Myles Gaskin & James Robinson - Unexpected Fantasy Football Contributors


The beauty of fantasy football involves finding players on the waiver wire that contribute to our lineups. Sometimes a player performs well, and we hesitate when deciding on whether this player is for real or not. Through four weeks, we noticed several unexpected fantasy football contributors. For this article, we look at two unexpected fantasy football contributors at running back in Myles Gaskin and James Robinson. When finding unexpected fantasy football contributors, we analyze data to figure out if they’re legitimate. Thus, let’s look at Gaskin and Robinson plus reasons for optimism or concern moving forward. 

Myles Gaskin, RB, Miami Dolphins

Through four weeks, the best Dolphins running back isn’t the player many (including myself) expected. Myles Gaskin leads the team in running back snap share, touches, rushing yards, and receiving yards. Oddly, goal-line back Jordan Howard totaled 18 carries for 14 rushing yards and three rushing touchdowns. If Gaskin received one or two of those rushing touchdowns, then that would increase his total fantasy points. On the season, Gaskin averages 12.1 fantasy points per game (No. 28) while ranking 27th with 192 rushing yards and 11th with 113 receiving yards. He fits the PPR running back profile with the 4th most receptions (18) on 20 targets (No. 6). 

2020 Unexpected Fantasy Football Contributors

Running Back Data - Weighted Opportunities

One piece of data to look at for running backs includes snap share, opportunity share, and weighted opportunities. Through four weeks, Gaskin logged a 65.5% snap share (No. 14), 60.2% Opportunity Share (No. 17), and 60.2 Weighted Opportunities (No. 13). Opportunity Share indicates the percentage of the team's total carries and targets amongst running backs. Weighted Opportunities is another advanced metric that values targets more, hence the top-15 Weighted Opportunities score for Gaskin. In terms of red zone touches, Gaskin totaled 15 through four weeks (No. 6). According to Ben Gretch’s Stealing Signals article, Gaskin averages six high-value touches per game (No. 6) amongst running backs sandwiching him between Aaron Jones and Clyde Edwards-Helaire. Ben Gretch defines high value touches as those that a player receives inside of their opponent's 10-yard line that includes receptions as well. It provides optimism moving forward since Gaskin received touches in the red zone and inside the 10-yard line.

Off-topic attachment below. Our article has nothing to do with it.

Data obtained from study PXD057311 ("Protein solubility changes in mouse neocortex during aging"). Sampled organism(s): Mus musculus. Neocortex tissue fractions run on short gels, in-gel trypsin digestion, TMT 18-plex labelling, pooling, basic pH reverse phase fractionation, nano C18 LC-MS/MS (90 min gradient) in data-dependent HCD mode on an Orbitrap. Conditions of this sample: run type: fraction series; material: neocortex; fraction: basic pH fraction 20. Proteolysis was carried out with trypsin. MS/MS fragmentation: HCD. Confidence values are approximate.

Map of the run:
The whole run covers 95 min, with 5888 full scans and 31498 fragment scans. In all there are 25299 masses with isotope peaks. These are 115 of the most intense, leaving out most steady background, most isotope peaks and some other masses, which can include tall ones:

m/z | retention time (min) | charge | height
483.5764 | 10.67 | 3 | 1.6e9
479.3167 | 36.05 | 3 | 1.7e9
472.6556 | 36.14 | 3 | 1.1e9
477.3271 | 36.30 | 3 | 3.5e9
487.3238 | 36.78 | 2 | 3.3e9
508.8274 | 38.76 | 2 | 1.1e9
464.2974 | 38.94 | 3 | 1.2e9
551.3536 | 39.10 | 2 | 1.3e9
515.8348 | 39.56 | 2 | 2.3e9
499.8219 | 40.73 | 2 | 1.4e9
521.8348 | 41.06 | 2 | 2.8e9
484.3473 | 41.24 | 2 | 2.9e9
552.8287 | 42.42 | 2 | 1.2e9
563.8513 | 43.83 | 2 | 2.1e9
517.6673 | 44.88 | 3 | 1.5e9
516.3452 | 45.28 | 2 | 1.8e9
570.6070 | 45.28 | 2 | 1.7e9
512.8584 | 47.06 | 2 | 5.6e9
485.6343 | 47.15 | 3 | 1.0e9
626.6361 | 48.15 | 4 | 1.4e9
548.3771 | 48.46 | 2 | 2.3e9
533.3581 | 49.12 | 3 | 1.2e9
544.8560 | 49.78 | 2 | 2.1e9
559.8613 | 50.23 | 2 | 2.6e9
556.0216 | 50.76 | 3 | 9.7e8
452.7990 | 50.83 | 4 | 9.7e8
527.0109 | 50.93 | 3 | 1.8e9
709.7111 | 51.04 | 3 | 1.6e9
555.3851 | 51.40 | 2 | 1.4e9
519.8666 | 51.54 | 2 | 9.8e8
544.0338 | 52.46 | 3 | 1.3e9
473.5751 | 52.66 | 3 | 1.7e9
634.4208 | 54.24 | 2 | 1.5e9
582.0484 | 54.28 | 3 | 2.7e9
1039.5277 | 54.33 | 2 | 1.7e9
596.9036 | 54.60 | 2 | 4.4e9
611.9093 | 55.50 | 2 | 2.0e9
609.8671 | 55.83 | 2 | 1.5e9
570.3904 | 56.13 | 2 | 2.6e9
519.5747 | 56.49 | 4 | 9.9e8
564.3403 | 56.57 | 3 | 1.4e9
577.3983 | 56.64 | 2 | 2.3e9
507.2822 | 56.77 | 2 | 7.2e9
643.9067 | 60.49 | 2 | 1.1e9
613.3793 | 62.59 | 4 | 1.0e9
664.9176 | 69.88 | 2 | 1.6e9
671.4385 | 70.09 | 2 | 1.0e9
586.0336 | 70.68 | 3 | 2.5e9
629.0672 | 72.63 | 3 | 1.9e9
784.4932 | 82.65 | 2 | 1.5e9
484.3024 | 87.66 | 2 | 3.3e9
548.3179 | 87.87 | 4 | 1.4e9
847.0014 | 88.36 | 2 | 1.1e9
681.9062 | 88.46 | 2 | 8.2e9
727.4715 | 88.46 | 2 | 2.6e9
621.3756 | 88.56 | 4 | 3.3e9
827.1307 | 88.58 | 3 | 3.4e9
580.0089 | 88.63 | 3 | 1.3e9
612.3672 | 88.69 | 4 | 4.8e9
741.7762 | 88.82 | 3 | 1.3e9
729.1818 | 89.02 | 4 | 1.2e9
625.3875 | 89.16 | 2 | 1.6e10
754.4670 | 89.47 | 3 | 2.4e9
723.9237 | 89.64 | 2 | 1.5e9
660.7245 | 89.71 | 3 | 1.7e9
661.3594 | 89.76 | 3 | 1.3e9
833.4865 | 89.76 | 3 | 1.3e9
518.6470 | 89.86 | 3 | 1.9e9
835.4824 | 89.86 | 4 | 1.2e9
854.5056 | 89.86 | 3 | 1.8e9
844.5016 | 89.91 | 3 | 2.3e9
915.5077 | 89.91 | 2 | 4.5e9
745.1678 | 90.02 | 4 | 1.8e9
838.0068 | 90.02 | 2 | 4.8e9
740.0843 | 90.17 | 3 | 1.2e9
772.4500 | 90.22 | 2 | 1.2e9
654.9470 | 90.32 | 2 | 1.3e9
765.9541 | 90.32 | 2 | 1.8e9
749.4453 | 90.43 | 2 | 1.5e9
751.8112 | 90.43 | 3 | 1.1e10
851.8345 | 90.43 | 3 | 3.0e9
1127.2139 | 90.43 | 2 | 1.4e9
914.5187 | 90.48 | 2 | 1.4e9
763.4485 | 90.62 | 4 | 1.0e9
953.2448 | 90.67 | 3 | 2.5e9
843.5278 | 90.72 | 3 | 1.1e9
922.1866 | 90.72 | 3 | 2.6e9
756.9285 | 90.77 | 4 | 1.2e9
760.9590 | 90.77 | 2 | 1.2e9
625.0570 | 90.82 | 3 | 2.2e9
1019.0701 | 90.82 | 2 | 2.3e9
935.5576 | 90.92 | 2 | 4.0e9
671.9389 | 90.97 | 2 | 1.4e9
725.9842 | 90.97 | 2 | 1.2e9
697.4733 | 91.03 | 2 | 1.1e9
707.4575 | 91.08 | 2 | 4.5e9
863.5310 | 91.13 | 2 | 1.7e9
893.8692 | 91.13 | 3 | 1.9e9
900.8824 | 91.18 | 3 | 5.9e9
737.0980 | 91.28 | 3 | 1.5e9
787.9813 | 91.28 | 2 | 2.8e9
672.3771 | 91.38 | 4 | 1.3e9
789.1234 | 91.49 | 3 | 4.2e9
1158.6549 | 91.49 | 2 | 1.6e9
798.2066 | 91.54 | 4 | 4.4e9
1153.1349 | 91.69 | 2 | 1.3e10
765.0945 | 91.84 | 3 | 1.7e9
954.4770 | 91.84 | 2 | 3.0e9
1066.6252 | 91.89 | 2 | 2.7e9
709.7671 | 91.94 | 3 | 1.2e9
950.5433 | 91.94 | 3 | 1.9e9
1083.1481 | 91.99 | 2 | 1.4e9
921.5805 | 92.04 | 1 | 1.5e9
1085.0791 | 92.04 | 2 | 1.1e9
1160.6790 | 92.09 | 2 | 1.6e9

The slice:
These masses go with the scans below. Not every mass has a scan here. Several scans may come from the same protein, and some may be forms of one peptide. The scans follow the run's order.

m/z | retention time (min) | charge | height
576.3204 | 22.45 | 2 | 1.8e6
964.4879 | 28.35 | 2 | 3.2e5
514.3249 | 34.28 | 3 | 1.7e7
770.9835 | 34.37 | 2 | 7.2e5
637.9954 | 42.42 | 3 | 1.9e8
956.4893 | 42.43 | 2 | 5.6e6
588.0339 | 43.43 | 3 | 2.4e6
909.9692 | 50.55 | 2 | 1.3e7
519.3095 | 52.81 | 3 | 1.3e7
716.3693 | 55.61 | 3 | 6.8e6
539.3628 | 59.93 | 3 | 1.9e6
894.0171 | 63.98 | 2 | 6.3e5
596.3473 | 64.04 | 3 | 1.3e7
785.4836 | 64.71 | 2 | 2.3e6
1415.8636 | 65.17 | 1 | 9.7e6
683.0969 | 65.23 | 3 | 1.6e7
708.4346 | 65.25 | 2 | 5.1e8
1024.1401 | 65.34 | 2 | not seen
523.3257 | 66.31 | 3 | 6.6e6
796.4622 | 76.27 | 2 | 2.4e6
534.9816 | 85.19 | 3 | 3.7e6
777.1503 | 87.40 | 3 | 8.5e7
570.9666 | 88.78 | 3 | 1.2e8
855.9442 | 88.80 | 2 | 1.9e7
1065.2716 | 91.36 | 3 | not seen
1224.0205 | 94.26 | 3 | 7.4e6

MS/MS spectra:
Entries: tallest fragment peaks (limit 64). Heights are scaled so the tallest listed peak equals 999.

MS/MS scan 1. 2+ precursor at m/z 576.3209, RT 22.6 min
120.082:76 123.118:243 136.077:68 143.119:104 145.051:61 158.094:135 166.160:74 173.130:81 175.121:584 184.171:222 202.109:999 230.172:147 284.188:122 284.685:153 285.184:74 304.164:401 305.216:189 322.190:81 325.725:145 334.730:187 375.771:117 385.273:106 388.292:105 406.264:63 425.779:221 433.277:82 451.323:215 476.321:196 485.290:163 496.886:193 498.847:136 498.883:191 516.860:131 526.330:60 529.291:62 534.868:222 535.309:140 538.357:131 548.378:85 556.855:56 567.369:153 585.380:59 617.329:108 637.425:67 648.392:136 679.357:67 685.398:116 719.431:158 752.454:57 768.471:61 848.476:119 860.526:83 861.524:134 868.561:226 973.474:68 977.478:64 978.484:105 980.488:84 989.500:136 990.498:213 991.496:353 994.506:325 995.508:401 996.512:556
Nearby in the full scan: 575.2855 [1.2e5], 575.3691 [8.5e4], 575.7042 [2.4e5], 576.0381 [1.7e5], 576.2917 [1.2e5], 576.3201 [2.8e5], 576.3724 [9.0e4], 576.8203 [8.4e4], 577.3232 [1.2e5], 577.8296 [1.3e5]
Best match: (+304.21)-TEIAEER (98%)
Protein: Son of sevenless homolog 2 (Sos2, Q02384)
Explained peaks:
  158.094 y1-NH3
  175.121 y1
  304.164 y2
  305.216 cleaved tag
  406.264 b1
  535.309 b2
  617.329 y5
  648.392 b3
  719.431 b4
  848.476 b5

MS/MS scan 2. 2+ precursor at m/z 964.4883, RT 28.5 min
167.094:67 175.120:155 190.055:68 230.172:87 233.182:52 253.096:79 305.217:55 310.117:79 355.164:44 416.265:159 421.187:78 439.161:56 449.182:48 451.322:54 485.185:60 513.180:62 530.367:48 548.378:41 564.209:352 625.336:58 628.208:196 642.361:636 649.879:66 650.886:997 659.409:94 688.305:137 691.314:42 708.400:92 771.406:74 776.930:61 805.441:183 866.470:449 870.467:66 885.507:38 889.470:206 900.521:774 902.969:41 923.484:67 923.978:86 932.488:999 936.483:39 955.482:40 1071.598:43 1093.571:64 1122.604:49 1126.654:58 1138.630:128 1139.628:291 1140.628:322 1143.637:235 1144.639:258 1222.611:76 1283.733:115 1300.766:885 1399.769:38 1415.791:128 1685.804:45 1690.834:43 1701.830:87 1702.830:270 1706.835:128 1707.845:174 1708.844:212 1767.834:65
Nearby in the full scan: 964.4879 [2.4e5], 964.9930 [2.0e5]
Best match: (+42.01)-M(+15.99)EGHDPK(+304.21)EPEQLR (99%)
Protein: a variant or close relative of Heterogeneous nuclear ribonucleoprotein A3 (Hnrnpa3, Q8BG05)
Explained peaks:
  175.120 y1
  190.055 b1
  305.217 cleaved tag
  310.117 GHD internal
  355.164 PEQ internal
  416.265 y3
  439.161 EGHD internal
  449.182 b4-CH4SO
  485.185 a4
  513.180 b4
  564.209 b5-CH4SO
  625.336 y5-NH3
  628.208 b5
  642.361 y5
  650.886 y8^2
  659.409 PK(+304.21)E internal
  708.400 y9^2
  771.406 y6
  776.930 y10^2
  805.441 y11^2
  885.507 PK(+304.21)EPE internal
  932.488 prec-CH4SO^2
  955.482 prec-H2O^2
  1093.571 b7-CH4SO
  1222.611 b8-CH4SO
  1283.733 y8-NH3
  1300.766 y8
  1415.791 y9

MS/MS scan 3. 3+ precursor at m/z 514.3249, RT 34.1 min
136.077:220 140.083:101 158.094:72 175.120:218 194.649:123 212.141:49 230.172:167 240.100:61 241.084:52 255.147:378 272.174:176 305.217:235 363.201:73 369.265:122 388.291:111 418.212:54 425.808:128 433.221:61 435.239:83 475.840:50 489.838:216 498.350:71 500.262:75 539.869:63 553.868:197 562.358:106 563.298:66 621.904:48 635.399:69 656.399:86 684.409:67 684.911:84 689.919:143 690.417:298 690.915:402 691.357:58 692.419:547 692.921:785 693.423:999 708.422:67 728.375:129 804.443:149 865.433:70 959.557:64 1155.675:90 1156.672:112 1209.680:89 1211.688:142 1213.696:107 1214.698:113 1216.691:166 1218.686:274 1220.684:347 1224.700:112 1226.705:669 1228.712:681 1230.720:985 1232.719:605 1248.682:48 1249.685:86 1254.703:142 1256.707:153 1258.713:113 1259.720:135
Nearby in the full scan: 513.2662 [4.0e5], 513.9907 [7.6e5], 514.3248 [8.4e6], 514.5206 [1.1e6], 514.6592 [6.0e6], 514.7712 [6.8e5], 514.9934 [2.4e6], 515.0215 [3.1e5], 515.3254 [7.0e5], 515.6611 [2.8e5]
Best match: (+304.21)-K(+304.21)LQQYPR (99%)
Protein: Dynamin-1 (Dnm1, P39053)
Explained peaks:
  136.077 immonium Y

Although many teams likely found Gaskin on the waiver wire, he appears like a sneaky running back to acquire via trade, particularly in PPR leagues. With his usage and zero touchdowns, expect additional touchdown scores moving forward. However, we shouldn’t expect a large number of touchdowns due to the poor run-blocking efficiency and efficiency overall. According to PlayerProfiler metrics, the Dolphins have a 72.6 run-blocking efficiency (No. 32), and Gaskin holds a -21.4 Production Premium (No. 62). Monitor the snap share and opportunities for Gaskin moving forward in hopes of the volume leading to more production, but overall there’s limited upside unless the volume and production increase.